For years you’ve likely heard that if you wear a condom, you’re practicing safe sex. But do condoms really make sex safe or do they just make it less risky?
When thinking about the potential risks that sex involves, sexually transmitted diseases or infections (STDs or STIs) and unplanned pregnancy probably come to mind.
The CDC reports that nearly 20 million new sexually transmitted infections (STIs) occur in the US every year and that half of those infected are between the ages of 15 and 24. These STIs and STDs can be spread through all kinds of sex, including vaginal, oral and anal.
You’ve probably heard that condoms will help prevent STIs and STDs. It’s true that condoms can be effective at reducing your risk of contracting an STD when used consistently and correctly. However, according to the CDC, condom use cannot provide absolute protection against any STD.
What you may not have heard about condoms when it comes to STIs is that condoms can have varying levels of effectiveness, depending on how the STIs are transmitted. Some infections, such as ones that are passed by skin-to-skin contact (like HPV and herpes), can still be passed from person to person because the condom does not prevent all skin contact.
When it comes to condoms as contraceptives, maybe you’ve heard of studies indicating that condoms are 98% effective at preventing pregnancy. However this effectiveness rate is with perfect use, which means they must be used consistently and correctly.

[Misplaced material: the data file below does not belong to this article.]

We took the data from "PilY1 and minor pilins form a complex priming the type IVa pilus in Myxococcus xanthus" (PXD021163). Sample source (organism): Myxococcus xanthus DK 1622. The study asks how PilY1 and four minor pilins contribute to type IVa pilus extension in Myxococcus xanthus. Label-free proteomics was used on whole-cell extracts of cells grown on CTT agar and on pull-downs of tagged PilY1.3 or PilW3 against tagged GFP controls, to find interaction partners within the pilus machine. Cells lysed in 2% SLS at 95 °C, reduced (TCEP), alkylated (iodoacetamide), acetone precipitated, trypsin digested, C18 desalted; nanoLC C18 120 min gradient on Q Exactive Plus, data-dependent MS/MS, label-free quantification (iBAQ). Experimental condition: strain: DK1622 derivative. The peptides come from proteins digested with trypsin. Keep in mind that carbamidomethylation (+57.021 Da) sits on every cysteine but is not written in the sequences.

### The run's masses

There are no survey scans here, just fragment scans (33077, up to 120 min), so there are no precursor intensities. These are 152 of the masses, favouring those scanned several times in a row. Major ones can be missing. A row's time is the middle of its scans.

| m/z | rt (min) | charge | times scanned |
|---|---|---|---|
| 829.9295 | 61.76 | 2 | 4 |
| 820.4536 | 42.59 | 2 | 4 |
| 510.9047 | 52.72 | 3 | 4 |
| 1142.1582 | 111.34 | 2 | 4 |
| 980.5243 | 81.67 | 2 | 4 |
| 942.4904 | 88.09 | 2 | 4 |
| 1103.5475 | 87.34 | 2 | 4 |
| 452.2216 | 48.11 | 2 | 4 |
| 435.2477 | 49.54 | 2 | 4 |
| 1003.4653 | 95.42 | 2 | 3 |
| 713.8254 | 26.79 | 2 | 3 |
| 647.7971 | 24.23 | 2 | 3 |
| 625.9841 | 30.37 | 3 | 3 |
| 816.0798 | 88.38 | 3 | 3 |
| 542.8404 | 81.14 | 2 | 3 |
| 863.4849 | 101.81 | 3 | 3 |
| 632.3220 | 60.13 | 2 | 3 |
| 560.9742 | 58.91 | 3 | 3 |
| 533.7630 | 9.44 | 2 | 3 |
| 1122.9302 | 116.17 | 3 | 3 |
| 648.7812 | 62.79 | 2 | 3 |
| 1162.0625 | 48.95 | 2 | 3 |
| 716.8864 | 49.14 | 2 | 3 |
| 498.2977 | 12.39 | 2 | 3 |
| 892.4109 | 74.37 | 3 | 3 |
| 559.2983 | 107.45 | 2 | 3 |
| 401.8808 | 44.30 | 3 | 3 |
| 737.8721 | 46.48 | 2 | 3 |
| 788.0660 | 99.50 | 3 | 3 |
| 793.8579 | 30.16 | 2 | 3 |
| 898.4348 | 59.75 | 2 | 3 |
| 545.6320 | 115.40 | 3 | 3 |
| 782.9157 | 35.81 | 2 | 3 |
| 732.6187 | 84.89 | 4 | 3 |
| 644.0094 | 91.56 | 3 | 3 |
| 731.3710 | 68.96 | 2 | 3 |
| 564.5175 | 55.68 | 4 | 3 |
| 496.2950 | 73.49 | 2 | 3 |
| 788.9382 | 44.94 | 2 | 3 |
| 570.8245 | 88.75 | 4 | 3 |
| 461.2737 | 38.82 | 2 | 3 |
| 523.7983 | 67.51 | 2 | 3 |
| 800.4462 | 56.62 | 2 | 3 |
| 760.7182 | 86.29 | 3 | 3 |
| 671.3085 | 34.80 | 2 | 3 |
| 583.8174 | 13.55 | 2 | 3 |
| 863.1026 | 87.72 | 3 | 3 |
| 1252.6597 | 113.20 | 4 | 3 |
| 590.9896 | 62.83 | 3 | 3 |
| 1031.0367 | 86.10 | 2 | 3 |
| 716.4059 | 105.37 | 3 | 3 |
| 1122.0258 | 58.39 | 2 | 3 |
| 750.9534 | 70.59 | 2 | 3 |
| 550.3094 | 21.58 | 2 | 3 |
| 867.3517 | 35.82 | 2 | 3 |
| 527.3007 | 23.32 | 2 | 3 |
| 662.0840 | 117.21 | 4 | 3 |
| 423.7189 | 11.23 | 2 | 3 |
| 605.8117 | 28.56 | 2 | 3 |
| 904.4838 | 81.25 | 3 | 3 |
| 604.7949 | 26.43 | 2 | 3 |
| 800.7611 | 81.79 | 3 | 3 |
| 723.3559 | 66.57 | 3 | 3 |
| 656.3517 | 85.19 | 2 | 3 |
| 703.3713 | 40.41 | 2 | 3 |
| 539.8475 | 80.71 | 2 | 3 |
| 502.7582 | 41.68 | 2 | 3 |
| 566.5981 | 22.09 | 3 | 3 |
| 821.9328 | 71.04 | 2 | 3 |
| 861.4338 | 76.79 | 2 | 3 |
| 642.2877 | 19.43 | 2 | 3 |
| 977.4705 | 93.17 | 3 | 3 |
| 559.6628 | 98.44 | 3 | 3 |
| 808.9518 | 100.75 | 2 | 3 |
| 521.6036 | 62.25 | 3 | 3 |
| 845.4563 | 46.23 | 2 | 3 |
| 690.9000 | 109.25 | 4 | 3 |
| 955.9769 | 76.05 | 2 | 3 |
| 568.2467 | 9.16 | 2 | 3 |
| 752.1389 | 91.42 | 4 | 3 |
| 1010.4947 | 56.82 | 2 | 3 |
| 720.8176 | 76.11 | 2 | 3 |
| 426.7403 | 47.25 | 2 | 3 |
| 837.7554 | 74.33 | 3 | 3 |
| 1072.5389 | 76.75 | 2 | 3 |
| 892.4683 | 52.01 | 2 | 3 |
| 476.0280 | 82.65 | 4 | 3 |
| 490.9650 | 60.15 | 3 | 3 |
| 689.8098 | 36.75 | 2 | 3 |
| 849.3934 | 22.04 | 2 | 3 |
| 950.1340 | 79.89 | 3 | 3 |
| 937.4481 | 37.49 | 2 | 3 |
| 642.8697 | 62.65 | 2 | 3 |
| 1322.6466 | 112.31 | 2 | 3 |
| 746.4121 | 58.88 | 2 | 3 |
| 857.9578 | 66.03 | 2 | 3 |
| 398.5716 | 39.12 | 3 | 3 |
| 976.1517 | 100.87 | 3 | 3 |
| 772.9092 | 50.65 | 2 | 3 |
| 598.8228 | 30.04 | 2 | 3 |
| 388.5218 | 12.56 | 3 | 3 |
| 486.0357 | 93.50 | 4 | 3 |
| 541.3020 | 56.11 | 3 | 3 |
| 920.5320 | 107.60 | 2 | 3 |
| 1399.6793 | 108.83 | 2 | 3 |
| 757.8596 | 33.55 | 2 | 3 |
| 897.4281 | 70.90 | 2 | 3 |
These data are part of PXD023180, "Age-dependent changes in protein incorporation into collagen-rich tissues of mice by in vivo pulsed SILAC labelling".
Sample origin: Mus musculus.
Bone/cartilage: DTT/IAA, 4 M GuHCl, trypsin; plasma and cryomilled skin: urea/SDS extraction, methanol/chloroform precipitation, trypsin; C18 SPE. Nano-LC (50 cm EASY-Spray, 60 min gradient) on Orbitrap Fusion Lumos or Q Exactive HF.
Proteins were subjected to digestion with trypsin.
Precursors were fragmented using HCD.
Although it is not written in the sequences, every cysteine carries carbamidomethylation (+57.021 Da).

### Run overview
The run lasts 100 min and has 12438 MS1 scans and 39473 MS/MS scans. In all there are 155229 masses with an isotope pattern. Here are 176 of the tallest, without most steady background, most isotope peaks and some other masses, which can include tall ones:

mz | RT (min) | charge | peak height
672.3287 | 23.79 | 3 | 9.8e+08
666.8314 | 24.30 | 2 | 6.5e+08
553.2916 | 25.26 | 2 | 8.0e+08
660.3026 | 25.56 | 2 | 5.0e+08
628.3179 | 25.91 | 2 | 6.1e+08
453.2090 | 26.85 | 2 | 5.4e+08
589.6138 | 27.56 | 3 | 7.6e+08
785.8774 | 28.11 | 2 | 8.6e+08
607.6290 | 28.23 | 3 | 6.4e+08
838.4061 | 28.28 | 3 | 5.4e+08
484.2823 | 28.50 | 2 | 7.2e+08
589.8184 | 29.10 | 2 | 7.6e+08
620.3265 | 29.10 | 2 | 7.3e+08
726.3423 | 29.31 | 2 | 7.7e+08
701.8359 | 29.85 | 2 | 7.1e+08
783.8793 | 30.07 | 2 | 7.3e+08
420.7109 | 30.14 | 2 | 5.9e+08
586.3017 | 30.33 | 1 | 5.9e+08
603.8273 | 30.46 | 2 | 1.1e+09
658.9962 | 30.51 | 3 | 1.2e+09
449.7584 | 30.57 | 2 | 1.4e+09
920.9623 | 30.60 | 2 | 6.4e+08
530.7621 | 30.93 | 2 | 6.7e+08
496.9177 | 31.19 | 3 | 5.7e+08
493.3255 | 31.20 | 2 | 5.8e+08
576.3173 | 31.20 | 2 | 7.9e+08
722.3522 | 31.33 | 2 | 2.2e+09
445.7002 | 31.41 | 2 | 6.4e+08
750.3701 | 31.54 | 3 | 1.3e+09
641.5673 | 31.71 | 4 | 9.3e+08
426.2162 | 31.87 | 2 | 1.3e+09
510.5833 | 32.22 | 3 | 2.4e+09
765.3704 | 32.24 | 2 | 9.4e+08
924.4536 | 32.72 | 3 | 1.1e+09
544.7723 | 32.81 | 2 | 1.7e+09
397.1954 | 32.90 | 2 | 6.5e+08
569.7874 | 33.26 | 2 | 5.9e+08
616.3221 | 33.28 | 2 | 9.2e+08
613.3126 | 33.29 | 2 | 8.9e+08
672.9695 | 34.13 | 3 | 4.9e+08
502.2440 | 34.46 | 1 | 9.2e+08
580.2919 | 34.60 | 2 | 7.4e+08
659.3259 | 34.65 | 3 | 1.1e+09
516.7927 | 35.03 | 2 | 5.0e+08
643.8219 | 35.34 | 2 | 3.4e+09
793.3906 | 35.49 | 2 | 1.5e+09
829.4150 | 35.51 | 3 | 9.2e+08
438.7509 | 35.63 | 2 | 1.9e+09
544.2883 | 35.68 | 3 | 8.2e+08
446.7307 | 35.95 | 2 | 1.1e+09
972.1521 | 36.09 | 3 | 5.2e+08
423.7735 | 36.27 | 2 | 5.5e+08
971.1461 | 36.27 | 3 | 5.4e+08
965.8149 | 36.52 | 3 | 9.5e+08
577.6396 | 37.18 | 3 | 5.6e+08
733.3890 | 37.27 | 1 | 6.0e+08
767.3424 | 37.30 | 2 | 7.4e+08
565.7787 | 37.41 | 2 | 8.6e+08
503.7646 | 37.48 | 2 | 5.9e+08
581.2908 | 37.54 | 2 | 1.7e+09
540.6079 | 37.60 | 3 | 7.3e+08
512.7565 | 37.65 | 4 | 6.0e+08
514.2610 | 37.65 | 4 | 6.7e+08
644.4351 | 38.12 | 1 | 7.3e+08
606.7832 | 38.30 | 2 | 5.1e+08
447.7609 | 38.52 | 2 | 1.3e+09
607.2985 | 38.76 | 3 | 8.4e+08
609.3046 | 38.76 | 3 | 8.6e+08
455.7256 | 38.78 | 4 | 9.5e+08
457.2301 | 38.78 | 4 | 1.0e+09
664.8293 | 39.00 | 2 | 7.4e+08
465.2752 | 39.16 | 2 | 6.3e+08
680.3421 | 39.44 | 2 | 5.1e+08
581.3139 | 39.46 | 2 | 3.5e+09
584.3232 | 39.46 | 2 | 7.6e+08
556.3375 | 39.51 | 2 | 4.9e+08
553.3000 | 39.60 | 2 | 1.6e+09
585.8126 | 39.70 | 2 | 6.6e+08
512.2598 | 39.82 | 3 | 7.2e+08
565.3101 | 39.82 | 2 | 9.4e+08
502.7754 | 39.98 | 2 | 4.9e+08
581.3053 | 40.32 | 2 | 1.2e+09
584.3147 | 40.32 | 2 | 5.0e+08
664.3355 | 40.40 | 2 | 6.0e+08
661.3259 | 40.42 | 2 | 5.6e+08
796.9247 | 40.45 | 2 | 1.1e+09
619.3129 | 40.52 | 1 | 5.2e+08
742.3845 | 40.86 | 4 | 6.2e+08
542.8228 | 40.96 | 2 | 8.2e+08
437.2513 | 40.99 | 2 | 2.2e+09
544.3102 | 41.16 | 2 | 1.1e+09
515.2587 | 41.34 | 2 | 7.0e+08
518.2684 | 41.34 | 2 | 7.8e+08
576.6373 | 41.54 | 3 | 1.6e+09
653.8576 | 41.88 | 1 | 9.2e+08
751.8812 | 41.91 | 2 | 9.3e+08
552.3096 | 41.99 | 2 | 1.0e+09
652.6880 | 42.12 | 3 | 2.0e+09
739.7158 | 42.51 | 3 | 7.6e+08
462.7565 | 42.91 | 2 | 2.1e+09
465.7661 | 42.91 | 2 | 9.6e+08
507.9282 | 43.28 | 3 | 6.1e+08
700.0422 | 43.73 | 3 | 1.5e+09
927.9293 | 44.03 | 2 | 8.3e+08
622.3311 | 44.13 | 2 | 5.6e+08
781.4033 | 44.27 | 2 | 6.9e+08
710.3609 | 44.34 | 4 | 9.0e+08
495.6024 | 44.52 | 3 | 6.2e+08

This same report from the CDC also shows that with typical use, which takes into account that people use condoms inconsistently and incorrectly, 18% of women experience an unintended pregnancy within the first year of use. That’s nearly 1 in 5 women.
These words come up over and over again when it comes to condom usage. To be most effective for reducing the risk of both pregnancy and STDs, condoms have to be used consistently and correctly, according to the CDC. Consistently means every time you have sex, for all kinds of sex (vaginal, oral and anal). Correctly means throughout the entire sex act, from start of sexual contact to finish.
So if perfect use is consistent and correct, this may make you want to ask –
Are people consistently using condoms? The latest CDC Youth Risk Behavior Survey showed that among the currently sexually active high school students nationwide, 40.9% reported that they or their partner had not used a condom during last sexual intercourse.
The American College Health Association survey for Spring 2015 found that of sexually active undergraduate students, only 26.1% reported always using condoms. Further, studies have found that rates of condom use decrease with alcohol use.
Are people correctly using condoms? One study compiled data on common condom usage errors. It found that between 13.6% and 51.1% of people reported making the most common error – not using the condom from start to finish. This study also looked at ten other common errors.
So, it seems that perfect use of condoms is difficult to come by. Do you trust yourself and your partner to always use condoms and use them correctly?
While they can make sex less risky, condoms definitely don’t make sex safe. According to the CDC, the best way to avoid giving or getting an STD is abstinence or being in a long-term relationship with only one uninfected partner. They also recommend reducing your number of sex partners as a way to help decrease your risk for STDs.
If you’re concerned about a potential pregnancy or STI, we at Valley Women’s Clinic are here to help. Because we care about you and your health, we offer free pregnancy tests and ultrasounds to confirm pregnancy. We also offer STI testing for chlamydia and gonorrhea at no charge to our clients. Request an appointment at our Blacksburg or Radford clinic.